Evaluating your likely current (and near future) state of health means taking into account the risk factors — such as systolic blood pressure — that affect you. Our medical diagnosis tool, The Analyst™, identifies major risk factors by asking the right questions.
Blood Pressure. What is your usual blood pressure without medication? [Top number, systolic]
Possible responses:→ Don't know
→ Under 110 (low)
→ 110 to 129 (normal)
→ 130 to 150 (elevated)
→ Over 150 (very elevated)
Blood pressure that is consistently at or above 140/90 is a sign of Type 2 Diabetes.
Hypertension (High Blood Pressure) also suggests the following possibilities:
Hypertrophic cardiomyopathy is usually a hereditary disorder, although incidence of this form of cardiomyopathy may also be higher in people with hypertension. [Hypertension 1994;24(5): pp.585-90]
High blood pressure can affect the vessels in the eyes; some blood vessels can narrow and thicken / harden (arteriosclerosis). There will be flame-shaped hemorrhages and macular swelling (edema). This edema may cause distorted or decreased vision and is a condition known as hypertensive retinopathy.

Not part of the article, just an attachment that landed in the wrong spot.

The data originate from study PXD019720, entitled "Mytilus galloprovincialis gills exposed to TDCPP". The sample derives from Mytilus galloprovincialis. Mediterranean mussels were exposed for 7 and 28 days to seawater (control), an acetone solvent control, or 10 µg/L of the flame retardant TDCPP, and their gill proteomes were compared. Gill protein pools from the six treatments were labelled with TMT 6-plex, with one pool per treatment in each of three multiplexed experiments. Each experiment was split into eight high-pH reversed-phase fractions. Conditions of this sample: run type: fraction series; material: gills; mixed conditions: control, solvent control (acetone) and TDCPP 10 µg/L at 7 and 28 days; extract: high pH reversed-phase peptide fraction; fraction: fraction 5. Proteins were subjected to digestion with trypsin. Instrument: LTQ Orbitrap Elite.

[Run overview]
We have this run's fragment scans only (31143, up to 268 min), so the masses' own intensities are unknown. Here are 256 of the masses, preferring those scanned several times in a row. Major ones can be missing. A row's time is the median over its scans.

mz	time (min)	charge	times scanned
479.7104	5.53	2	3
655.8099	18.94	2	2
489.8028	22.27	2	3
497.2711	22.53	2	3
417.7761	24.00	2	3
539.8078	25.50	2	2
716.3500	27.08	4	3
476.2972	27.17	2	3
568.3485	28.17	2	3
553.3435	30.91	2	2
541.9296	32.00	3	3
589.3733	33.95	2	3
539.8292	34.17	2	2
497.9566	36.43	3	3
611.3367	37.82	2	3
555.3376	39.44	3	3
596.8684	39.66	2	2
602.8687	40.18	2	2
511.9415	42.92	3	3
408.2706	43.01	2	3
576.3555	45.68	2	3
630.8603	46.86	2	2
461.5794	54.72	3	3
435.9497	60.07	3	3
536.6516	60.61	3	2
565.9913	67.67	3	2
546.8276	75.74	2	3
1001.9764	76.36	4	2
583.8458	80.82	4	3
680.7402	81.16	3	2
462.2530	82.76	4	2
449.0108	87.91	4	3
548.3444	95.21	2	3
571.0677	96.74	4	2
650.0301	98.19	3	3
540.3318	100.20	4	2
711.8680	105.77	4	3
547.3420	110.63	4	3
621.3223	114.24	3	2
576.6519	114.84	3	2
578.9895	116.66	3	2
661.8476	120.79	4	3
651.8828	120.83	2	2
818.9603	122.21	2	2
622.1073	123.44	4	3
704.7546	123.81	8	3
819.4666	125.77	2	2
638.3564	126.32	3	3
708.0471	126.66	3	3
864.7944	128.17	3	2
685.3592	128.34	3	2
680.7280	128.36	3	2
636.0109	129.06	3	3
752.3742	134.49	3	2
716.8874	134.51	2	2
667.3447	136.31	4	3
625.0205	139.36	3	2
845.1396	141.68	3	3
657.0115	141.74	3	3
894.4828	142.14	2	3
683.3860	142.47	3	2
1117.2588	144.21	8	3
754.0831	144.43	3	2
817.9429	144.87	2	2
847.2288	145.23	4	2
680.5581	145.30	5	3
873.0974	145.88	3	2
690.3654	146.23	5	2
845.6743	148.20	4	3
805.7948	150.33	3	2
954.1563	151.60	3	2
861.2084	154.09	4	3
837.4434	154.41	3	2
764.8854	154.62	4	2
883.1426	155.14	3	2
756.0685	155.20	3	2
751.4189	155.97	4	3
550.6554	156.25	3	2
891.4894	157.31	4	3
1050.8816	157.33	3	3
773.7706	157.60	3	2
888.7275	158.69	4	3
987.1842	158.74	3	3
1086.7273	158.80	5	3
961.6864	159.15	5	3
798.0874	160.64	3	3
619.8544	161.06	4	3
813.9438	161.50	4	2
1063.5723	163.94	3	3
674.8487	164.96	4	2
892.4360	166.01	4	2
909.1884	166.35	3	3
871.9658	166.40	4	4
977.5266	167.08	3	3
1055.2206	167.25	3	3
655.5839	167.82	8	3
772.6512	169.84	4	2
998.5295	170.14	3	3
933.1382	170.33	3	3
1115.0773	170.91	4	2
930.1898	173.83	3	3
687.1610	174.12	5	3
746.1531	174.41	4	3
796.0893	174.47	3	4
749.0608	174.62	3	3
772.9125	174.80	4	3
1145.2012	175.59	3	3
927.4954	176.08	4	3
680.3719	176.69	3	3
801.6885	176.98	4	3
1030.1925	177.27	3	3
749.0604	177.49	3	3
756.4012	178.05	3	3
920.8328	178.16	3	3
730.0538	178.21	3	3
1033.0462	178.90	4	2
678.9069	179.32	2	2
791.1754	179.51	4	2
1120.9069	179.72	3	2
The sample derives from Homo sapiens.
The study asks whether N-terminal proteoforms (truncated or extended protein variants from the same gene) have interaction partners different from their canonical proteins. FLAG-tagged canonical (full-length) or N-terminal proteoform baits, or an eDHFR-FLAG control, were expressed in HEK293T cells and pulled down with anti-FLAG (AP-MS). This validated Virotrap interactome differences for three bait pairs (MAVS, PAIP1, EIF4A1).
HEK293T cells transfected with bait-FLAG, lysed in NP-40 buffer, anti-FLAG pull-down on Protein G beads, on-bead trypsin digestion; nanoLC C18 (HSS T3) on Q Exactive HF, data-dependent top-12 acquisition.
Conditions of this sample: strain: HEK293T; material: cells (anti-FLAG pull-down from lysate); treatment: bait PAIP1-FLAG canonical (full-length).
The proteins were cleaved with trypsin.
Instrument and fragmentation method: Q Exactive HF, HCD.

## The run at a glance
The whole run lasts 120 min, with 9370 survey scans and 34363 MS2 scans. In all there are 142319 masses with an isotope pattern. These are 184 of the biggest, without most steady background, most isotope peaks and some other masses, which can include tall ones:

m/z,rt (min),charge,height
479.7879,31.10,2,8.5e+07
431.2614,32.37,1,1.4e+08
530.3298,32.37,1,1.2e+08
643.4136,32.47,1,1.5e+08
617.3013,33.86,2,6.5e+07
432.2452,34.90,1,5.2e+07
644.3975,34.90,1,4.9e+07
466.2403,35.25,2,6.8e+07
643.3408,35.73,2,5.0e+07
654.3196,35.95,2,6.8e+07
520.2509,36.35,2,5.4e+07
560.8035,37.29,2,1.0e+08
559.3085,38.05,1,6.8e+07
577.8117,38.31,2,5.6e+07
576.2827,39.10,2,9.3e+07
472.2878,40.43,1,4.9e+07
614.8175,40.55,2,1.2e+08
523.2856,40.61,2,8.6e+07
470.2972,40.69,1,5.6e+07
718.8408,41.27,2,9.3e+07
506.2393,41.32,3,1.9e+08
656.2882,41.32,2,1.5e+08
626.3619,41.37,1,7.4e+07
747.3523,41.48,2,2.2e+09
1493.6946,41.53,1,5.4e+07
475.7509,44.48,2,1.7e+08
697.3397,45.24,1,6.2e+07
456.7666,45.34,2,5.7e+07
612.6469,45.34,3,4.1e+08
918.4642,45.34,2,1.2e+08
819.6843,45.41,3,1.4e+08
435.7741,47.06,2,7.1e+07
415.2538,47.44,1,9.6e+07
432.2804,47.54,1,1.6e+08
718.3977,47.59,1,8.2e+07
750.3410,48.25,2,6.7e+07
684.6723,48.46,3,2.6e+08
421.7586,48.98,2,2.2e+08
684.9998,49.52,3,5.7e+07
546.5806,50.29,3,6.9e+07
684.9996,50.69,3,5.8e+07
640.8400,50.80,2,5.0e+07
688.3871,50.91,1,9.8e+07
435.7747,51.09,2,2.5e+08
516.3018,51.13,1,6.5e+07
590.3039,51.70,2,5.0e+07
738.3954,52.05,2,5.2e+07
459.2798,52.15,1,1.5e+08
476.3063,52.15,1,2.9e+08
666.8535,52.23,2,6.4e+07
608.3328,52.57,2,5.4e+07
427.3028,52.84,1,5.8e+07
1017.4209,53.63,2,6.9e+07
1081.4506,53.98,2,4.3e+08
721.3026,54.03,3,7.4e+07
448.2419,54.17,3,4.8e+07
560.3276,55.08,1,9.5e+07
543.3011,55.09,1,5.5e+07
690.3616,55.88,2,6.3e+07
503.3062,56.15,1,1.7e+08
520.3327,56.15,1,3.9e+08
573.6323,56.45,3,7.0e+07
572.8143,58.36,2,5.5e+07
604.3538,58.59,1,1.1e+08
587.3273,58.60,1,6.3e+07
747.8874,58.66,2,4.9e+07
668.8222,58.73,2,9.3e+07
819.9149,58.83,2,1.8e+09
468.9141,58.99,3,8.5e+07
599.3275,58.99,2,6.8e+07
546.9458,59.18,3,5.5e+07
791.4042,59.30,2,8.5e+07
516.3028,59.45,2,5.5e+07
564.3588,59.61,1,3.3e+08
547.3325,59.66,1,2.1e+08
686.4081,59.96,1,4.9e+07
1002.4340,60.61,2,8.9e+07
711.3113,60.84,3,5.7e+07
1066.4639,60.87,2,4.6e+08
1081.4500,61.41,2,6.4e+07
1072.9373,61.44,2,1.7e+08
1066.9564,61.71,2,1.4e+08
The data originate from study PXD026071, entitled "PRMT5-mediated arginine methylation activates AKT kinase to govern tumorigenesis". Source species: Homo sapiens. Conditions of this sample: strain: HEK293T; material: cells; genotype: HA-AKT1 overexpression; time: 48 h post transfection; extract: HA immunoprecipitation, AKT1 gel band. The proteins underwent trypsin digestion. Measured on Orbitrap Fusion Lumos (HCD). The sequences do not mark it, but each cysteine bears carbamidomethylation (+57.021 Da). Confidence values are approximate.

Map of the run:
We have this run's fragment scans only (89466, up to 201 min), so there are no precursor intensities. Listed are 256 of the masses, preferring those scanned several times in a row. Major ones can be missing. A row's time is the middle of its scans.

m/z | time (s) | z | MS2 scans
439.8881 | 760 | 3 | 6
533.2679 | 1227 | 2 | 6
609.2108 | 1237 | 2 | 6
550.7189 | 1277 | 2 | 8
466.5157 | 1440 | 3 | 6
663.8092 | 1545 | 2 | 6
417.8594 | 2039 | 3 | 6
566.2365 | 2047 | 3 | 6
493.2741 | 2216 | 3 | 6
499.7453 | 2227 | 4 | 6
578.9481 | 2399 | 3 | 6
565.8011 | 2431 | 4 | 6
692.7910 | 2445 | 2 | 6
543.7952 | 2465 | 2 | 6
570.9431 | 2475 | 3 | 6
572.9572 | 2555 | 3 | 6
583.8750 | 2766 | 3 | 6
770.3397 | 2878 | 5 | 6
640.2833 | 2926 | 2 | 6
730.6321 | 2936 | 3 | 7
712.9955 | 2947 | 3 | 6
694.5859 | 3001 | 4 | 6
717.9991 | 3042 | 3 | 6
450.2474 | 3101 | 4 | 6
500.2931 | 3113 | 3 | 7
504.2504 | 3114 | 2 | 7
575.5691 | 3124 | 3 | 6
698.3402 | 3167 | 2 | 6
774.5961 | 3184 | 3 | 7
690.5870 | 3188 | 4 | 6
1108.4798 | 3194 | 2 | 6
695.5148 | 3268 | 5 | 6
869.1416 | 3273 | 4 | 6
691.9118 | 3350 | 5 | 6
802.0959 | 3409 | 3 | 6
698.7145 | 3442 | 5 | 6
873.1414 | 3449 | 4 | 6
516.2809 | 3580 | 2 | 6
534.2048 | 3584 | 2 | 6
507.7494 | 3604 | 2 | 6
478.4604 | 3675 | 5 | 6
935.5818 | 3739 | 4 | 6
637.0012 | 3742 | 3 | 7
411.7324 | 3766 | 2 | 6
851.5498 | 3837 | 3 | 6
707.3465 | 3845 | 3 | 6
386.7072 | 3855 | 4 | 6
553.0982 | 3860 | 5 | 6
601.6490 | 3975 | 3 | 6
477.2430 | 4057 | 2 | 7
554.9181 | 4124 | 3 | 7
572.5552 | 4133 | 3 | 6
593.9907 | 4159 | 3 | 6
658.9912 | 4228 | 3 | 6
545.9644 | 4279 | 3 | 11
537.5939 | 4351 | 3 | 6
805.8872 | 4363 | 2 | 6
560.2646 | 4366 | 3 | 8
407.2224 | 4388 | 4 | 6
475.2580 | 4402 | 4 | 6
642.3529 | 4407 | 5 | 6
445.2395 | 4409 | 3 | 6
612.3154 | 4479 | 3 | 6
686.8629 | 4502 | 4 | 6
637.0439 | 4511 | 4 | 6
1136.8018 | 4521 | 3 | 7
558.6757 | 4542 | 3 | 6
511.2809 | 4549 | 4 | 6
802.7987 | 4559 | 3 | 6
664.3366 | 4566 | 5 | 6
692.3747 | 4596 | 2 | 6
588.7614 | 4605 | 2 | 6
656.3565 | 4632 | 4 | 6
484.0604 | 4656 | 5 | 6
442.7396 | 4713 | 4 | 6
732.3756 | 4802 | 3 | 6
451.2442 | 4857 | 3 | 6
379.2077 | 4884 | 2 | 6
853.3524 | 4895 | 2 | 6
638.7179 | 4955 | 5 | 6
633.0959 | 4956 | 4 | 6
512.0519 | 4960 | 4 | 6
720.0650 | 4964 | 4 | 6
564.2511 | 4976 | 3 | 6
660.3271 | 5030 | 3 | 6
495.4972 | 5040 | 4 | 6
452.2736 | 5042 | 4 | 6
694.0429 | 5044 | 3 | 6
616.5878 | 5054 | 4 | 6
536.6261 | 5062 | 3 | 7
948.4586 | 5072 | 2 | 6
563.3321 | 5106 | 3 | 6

Hypertension is a risk factor for reduced circulation in the brain, sometimes called ischemic vascular dementia (IVD).
Gout is strongly associated with obesity, hypertension, hyperlipidemia and diabetes.
High blood pressure commonly results from kidney problems, and often damages the small blood vessels in the kidneys. When this happens, the blood vessels cannot filter toxins from the blood as easily.
Extremely low blood pressure is a sign of possible magnesium overload.
Because the kidneys are involved in blood pressure regulation, abnormally low or abnormally high blood pressure may develop from nephrotic syndrome.